In a post-pandemic world, the intimacy and warmth that used to be key to a restaurant’s success have become liabilities. Instead restaurants now must emphasize their safety, hygiene, and efficiency. That means minimizing contact and reducing risk of contamination at every step of their operation. Enter robot restaurants.
By using robots and AI to replace human workers, restaurants can reduce the number of points of contact. Startups and enterprises have been experimenting with robots for years, primarily as a way to save on labor costs. But the pandemic has accelerated the process as well as highlighting the safety and hygiene benefits of robots, and we can expect robots to become a permanent fixture in restaurants in the coming years.
Spyce was one of the first robot restaurants to open in the US with their location in Downtown Crossing, Boston. Serving healthy bowls of vegetables and protein, the restaurant uses custom built robots to prepare the meals. The robot assembly line first dispenses the ingredients into a cooking pot, which is then heated and mixed. After being cooked for a few minutes, the pot pours the cooked meal into a bowl, and is automatically cleaned and reset for the next order.
The ordering experience is also automated, with orders being placed solely via app or kiosk. The restaurant was founded by a team of MIT graduates, and is backed by leading chefs including Thomas Keller and Daniel Boulud. With the success of their first location, they are planning on expanding to their second location in Harvard Square in 2021.
Dexai is another Boston-area company building robots for the kitchen. They use standard industrial hardware but program it with custom-built AI software they’ve designed for restaurants. Unlike other systems, the idea is to put the robot into an existing kitchen, rather than having to redesign a kitchen entirely around the robot restaurant concept.
Dexai’s software can recognize its environment and so it can be dropped into any restaurant and learn to perform the required tasks. The main technological innovation they leverage is the ability to work with “deformable” materials, which basically all food items are. (Most standard robotics systems work with non-deformable materials, like metal or hard plastics.) It’s already able to scoop ice cream and make healthy salad and grain bowls, and because the robot arm uses standard utensils can expand to a potentially limitless number of foods.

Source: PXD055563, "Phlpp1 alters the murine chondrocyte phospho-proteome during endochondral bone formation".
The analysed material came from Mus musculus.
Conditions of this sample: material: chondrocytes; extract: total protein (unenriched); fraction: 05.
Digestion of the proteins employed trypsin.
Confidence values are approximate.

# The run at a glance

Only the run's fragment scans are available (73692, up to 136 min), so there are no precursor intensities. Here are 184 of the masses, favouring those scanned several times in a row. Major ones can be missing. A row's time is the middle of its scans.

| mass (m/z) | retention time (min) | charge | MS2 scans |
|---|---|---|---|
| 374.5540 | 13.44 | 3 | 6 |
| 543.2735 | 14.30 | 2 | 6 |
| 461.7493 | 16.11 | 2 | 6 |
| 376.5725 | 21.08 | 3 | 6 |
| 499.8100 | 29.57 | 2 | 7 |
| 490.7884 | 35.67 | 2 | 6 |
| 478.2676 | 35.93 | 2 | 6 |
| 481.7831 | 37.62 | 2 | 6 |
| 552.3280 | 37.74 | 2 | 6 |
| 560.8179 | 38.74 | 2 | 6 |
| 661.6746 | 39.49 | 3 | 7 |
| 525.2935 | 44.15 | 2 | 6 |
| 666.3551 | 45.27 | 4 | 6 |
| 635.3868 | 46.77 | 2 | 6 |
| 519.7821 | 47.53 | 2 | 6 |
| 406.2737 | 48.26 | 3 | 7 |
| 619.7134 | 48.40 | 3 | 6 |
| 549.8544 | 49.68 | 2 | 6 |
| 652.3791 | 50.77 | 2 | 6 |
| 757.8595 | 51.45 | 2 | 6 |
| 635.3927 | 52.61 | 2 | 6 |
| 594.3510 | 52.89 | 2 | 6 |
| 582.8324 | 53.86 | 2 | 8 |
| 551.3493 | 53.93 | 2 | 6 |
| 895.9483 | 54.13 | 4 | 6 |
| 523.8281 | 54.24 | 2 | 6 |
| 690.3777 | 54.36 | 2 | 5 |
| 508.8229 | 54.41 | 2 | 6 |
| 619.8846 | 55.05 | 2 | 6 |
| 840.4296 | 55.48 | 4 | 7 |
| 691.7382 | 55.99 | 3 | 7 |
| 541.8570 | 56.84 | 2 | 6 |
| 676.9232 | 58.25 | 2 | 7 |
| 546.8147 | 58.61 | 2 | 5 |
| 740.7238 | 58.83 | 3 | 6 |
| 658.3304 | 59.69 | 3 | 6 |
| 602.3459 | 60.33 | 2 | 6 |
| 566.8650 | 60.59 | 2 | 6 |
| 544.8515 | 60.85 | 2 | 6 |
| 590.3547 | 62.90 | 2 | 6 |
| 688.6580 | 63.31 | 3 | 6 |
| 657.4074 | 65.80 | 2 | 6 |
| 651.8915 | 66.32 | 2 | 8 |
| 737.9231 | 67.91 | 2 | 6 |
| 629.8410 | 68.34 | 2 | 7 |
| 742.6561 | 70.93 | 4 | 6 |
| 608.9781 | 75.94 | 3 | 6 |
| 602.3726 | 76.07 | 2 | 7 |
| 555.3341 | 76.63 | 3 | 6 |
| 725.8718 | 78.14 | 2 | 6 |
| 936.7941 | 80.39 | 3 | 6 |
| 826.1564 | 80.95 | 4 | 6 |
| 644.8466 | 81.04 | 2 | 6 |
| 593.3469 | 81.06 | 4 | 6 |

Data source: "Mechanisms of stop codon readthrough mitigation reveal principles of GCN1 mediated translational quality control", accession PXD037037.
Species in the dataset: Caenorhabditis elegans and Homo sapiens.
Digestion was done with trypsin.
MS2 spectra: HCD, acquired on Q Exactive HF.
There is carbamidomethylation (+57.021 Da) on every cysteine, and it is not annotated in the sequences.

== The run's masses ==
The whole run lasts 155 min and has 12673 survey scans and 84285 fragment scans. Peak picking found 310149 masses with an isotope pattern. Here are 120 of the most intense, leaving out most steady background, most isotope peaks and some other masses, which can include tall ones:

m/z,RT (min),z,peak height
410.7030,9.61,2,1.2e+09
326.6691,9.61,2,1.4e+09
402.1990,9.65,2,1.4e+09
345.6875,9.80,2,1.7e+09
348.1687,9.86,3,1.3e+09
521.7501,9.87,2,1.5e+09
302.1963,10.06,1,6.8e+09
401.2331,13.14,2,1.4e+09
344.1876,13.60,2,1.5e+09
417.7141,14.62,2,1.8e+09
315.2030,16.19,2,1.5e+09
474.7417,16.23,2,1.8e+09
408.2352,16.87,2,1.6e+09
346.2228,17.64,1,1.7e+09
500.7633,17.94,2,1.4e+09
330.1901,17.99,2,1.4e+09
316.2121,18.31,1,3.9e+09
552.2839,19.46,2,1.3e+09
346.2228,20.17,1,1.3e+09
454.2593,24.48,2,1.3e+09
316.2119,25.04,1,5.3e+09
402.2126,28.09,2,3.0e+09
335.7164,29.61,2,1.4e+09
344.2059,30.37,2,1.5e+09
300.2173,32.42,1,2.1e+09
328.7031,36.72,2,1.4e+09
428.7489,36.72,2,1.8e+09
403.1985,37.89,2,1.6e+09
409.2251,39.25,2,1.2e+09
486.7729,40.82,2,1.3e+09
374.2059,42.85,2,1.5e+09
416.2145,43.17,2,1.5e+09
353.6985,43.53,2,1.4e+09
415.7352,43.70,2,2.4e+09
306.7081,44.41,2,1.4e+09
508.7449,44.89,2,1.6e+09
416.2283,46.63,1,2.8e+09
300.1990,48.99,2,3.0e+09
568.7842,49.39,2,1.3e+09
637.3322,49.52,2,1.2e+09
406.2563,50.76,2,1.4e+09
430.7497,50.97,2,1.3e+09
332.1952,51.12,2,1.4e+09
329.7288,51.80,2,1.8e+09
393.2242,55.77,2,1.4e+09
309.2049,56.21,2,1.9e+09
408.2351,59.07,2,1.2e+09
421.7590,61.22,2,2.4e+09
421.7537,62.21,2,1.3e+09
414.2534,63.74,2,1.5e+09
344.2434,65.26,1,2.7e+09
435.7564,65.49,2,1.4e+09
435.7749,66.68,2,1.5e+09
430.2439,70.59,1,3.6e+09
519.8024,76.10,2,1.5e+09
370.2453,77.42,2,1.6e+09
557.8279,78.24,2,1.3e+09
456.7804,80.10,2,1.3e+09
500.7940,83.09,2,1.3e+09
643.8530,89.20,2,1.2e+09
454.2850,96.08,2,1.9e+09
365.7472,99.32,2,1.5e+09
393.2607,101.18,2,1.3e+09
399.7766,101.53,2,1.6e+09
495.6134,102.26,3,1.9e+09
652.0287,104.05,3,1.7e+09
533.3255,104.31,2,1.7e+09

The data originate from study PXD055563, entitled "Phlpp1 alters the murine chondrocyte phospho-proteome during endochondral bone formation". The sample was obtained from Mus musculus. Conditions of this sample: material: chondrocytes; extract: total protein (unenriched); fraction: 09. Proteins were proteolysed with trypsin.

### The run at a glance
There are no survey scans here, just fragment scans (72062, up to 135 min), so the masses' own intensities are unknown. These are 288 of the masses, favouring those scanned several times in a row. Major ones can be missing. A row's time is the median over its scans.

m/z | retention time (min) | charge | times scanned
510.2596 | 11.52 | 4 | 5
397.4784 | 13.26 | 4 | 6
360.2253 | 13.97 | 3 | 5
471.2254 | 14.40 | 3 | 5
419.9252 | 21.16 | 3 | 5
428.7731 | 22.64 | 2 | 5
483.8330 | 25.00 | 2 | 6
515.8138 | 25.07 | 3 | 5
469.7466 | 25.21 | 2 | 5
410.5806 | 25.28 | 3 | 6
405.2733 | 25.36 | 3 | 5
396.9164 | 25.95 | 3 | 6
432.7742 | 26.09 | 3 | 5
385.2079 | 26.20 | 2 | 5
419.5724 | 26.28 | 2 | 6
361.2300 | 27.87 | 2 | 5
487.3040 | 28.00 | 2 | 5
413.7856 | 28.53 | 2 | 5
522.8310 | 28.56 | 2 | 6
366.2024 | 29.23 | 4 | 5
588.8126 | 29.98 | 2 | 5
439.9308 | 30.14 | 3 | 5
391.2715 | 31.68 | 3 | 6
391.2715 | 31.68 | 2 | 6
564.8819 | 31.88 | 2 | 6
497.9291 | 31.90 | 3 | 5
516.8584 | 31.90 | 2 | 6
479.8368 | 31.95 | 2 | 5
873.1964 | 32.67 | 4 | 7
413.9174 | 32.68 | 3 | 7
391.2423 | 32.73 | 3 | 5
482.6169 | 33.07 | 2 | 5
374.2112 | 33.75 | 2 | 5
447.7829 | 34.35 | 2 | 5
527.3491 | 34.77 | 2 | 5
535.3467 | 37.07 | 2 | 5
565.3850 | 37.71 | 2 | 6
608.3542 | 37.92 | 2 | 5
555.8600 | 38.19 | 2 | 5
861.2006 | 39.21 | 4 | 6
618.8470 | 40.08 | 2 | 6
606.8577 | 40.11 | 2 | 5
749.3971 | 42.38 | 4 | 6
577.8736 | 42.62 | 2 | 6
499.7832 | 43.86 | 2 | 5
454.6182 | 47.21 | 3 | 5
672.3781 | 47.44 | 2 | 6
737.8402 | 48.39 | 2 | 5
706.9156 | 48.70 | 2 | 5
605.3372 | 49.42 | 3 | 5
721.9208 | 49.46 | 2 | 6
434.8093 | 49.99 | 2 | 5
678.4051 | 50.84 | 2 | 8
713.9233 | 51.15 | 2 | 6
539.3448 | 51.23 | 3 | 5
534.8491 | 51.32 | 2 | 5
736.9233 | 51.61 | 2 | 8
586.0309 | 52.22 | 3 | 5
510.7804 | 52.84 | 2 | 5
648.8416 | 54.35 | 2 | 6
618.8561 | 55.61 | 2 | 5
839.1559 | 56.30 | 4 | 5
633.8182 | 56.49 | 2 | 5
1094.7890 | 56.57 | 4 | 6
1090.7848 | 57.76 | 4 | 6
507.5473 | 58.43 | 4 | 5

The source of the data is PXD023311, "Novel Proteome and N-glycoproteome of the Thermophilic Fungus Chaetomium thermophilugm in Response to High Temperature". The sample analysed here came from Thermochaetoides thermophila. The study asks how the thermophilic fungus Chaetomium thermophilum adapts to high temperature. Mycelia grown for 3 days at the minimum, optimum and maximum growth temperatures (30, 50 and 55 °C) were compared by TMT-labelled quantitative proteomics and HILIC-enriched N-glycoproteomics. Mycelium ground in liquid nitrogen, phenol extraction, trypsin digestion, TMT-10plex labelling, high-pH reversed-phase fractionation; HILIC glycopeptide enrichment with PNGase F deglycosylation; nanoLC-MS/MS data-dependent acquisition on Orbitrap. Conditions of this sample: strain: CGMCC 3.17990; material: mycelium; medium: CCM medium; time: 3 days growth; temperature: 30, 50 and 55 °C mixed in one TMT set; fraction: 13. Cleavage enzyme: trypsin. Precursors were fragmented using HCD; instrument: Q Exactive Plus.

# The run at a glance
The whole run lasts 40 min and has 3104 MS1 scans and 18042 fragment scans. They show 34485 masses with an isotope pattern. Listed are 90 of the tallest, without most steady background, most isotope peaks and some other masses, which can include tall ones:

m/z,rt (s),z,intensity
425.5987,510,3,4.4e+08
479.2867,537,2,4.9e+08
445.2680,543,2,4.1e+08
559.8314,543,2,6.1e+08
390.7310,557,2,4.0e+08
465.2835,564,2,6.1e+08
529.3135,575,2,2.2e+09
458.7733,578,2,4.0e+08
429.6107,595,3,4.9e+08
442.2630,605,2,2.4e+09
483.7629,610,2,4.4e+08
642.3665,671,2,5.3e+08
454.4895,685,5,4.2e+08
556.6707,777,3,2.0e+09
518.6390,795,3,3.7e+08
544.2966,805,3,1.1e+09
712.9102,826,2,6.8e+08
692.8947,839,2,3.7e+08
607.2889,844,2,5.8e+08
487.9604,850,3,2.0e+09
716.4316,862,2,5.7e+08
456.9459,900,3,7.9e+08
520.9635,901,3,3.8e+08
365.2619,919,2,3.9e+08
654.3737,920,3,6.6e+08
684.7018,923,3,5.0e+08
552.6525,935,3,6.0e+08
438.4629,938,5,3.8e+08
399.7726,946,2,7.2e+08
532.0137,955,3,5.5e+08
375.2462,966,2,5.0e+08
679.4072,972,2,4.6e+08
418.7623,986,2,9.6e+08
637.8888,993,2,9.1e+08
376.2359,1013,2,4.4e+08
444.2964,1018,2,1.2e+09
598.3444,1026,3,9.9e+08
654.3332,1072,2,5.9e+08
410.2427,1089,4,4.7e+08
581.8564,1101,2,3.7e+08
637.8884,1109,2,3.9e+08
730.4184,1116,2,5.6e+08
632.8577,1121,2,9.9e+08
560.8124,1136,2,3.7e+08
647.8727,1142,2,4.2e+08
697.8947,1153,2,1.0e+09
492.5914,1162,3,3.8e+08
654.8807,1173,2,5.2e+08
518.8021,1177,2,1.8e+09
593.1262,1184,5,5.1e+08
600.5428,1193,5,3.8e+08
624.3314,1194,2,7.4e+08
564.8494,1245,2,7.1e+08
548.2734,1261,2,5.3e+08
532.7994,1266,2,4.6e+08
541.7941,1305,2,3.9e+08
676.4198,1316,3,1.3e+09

Courtesy of Miso Robotics
Miso Robotics is trying to replace that most iconic of fast-food workers: the burger flipper. Their robot Flippy is an arm attached to a spatula that can automatically put burgers on the grill and take them off when they’re done. The system is powered by a cloud-connected learning platform, which uses 3D, thermal, and regular vision to identify when burgers start grilling and when they’re cooked.
Flippy started working with CaliBurger starting in 2016, and they recently announced a pilot program with White Castle to bring Flippy’s burgers to even more diners.
While food prep robots make sure that the cooking process is germ-free, robot waiters are there to reduce the amount of face-to-face contact diners have with restaurant staff. This trend took off first in China, where they serve mainly to greet customers and to deliver food to tables.
The initial wave of interest turned out mostly to be a marketing gimmick and failed to produce lasting improvements in efficiency (or even lasting brand value for the restaurants using them). However with COVID, the trend has widened. There are stories of restaurants in Europe who are experimenting with these robots, as well as renewed interest in China.
AI Phone Answering
Robot restaurants don’t just have robots in the store, they have AI in all their channels. While not necessarily a sanitation measure, using AI phone answering services has many of the other benefits of robots in the restaurant, such as consistency and labor savings.
AI phone answering software like Greet helps restaurants answer the phone with a customized message and respond to caller questions and take orders. Using cutting edge neural network technology, the AI is able to understand customer requests in plain English and respond in a way that is true to the restaurant’s brand. By offloading the job of answering the phone to software, the restaurant can reallocate their staff to in-store tasks like actually processing orders and serving customers, as well as streamlining operations by reducing phone interruptions by 50%.